IS it wise for Scotland to signal in advance (£3 billion) how much it is going to pay as a contribution to UK debt costs? Does this not completely undermine any negotiating position? Why does it propose a system where Scotland will be paying costs for debt “indefinitely” but will never be able to pay off the debt? Why is so much emphasis put on sharing foreign aid budgets and shared services “for an extended period?” Why not set up Scottish systems?

THE motion commits Scotland to shrink its public sector as a proportion of the economy to keep overseas moneylenders happy. How do Yes activists sell cuts to public services on the doorstep? Why is a sharp shift to the right an attractive option for centre-left Scotland?

WHATEVER else this motion does, one thing it absolutely guarantees is uncertainty – at the time of a second indyref it will be at least five years before we know what currency we’ll use and it is much more likely we won’t know for 10 or more years. Is this much economic uncertainty not just an open goal for our opponents? Is it not bad for our economy?

10 WHAT happens if the SNP isn’t the biggest party in a Scottish Parliament after independence? Having our own currency is so central to being an independent country, why are we giving Unionist politicians a potential veto? If a majority can’t be achieved in parliament, will Scotland be condemned to this unstable currency system forever?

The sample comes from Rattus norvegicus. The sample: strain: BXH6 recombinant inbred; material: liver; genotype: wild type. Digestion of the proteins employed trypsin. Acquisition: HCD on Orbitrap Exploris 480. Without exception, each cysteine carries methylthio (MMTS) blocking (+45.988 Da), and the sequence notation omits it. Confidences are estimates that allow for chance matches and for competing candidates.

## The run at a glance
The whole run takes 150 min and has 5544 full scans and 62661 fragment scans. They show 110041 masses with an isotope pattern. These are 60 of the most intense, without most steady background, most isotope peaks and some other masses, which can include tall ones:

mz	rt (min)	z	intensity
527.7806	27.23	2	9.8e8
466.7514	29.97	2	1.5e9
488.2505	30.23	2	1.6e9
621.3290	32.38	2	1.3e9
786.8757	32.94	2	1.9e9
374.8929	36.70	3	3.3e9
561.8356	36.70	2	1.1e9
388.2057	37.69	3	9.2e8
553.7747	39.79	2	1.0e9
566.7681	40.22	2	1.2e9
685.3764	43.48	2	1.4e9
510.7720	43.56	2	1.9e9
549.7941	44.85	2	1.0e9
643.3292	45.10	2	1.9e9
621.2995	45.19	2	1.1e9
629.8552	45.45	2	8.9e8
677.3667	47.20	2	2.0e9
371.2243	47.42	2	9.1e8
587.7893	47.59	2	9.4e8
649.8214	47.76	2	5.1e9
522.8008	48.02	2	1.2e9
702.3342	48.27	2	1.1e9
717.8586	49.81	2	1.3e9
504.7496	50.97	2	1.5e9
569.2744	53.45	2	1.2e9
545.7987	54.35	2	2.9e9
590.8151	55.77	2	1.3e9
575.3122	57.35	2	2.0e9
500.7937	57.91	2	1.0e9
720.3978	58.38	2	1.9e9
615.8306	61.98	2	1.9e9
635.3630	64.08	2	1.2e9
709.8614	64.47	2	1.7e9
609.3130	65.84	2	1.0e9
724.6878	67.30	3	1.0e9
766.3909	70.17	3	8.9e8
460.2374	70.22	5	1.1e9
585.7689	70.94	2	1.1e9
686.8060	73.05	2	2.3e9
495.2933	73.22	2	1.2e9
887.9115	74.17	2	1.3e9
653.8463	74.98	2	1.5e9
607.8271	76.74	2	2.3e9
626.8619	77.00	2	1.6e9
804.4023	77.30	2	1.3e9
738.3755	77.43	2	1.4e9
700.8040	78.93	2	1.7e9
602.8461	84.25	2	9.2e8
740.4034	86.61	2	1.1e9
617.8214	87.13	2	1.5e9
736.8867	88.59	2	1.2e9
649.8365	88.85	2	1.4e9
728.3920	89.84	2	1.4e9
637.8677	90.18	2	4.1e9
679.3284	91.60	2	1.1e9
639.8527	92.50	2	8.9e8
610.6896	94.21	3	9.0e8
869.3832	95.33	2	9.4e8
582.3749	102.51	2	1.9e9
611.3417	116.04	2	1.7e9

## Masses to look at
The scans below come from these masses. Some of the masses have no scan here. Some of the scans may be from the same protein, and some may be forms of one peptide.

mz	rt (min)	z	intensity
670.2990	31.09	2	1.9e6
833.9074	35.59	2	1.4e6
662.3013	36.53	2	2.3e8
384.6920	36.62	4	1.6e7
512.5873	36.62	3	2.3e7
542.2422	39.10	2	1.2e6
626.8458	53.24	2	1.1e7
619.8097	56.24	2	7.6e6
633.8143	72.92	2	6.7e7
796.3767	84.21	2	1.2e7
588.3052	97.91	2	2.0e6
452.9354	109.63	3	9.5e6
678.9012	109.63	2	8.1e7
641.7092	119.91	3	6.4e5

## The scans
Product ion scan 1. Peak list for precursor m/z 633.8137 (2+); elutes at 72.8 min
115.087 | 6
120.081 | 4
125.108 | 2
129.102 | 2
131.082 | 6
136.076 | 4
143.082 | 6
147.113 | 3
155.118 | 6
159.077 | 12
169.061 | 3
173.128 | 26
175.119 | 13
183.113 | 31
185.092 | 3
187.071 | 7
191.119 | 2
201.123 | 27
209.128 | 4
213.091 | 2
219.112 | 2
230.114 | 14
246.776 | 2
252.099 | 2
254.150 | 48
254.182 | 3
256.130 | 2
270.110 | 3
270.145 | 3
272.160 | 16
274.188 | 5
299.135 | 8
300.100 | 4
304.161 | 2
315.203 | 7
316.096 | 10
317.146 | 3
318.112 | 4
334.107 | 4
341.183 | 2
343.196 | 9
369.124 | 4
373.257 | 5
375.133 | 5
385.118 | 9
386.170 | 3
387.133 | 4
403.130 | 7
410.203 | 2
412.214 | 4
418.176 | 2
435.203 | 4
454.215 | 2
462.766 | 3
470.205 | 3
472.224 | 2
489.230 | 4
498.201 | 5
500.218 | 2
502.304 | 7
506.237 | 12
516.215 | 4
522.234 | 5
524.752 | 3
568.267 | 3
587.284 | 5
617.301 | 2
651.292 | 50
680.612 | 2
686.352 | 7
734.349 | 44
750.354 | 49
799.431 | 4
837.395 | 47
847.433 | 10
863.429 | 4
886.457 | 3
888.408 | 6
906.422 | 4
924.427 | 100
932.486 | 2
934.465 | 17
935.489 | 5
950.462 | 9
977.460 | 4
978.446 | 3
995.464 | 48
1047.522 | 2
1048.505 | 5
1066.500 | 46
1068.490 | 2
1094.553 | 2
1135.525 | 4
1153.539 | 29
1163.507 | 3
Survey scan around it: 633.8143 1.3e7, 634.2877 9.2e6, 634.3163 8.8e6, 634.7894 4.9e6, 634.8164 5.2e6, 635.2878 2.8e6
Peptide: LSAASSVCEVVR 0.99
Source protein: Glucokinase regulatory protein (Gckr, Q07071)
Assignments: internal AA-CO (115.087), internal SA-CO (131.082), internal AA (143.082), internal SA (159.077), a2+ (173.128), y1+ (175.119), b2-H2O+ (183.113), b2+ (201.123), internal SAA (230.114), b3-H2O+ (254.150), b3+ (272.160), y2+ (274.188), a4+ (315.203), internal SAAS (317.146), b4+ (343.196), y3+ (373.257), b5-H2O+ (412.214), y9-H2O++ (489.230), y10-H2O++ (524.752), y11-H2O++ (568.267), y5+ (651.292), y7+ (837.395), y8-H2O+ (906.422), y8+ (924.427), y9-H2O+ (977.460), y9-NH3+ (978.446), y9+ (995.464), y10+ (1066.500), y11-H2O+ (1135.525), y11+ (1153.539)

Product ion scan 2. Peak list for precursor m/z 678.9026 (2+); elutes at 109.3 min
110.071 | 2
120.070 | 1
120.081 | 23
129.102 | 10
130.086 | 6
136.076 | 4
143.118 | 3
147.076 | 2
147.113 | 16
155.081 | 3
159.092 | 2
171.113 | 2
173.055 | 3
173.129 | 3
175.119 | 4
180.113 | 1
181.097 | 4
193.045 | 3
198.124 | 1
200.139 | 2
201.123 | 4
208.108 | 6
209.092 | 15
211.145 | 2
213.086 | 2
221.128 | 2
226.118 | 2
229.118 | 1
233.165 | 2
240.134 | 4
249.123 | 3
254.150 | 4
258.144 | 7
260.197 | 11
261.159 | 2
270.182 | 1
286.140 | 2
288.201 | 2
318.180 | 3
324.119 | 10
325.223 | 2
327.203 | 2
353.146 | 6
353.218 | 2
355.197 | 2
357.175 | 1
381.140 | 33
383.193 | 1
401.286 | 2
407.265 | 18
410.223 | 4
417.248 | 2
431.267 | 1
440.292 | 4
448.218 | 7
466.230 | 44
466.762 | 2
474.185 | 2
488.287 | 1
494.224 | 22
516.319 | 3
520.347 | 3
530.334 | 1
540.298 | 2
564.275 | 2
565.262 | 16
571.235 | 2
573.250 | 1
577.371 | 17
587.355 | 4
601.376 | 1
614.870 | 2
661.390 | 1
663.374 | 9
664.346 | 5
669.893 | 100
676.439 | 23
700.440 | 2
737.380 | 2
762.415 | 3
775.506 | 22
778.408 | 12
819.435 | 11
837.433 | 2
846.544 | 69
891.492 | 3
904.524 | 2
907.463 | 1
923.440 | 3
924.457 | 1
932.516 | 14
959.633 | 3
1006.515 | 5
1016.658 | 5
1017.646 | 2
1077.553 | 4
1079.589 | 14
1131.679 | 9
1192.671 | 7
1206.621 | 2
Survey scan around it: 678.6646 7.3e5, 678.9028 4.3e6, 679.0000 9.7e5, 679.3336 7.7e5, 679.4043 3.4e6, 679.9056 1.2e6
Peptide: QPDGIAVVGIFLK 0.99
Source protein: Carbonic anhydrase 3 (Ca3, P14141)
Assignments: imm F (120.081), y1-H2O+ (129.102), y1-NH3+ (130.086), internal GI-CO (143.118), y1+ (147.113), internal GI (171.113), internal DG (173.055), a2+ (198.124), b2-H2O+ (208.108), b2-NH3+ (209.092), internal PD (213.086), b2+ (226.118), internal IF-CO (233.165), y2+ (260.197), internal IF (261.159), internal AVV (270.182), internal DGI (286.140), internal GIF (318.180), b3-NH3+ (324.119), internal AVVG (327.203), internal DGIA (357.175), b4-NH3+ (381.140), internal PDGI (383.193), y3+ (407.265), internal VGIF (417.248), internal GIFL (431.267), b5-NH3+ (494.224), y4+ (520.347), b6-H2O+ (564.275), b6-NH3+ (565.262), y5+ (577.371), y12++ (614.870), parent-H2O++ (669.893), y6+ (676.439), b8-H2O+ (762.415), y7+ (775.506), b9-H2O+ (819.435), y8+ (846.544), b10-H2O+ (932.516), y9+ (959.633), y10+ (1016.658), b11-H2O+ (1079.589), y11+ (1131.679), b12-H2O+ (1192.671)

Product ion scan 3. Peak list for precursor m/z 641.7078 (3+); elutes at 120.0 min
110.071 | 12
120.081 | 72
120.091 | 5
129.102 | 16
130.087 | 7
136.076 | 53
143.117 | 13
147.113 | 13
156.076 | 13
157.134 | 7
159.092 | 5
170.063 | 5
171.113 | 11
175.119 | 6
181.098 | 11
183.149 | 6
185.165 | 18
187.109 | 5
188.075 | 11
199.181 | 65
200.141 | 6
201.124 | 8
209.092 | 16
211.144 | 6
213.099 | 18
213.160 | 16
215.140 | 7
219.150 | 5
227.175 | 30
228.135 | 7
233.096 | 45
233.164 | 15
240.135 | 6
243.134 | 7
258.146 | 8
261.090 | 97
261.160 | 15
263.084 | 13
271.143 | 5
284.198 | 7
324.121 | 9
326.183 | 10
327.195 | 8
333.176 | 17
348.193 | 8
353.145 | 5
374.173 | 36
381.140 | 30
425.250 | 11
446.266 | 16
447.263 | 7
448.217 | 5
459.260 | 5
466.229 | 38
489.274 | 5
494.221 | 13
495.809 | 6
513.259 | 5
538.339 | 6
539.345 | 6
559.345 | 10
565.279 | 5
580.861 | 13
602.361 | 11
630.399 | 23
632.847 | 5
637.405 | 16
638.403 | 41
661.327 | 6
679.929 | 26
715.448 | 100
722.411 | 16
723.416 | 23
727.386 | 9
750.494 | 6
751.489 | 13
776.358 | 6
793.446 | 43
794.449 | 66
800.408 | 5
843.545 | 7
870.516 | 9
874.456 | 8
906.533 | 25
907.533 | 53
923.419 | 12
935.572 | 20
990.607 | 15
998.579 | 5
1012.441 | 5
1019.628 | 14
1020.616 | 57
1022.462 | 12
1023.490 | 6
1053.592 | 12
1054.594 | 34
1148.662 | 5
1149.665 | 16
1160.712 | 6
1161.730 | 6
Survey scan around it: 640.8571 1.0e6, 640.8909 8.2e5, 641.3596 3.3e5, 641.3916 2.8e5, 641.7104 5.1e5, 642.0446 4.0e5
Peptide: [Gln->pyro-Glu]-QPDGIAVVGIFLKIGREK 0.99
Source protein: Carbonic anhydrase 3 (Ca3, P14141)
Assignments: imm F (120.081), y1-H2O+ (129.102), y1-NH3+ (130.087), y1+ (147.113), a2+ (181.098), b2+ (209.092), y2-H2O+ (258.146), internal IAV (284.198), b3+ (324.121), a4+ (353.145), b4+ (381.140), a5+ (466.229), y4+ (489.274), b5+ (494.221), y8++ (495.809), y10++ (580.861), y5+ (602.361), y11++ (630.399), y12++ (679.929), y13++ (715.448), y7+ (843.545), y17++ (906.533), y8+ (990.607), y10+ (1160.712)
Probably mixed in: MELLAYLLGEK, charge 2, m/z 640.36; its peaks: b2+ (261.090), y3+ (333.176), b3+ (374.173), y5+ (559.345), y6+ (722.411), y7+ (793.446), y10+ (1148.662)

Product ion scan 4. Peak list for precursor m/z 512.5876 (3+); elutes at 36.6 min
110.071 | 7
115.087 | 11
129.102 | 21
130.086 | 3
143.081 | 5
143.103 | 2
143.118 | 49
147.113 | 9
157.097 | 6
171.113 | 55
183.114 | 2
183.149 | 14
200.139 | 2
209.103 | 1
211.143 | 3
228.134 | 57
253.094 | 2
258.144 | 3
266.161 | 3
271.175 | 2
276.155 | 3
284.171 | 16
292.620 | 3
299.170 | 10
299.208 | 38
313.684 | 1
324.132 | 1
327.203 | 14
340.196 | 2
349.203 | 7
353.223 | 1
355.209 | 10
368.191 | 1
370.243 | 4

But all of these just show the major weaknesses in the case being put to the SNP membership. There is a bigger and more fundamental question: why don’t we just adopt a Scottish currency as our policy?

How do six tests help? Why does delaying for five (or more likely ten plus) years help? If a currency is our best option (as the report author concedes) and having control of monetary policy is crucial for an independent currency (as the motion’s author concedes), why are we doing the opposite?

This is a question so fundamental that we simply cannot afford to get this wrong.

Can advocates of the Growth Commission give persuasive answers to these questions?

Or is the strategy for SNP members to make this momentous decision in the dark?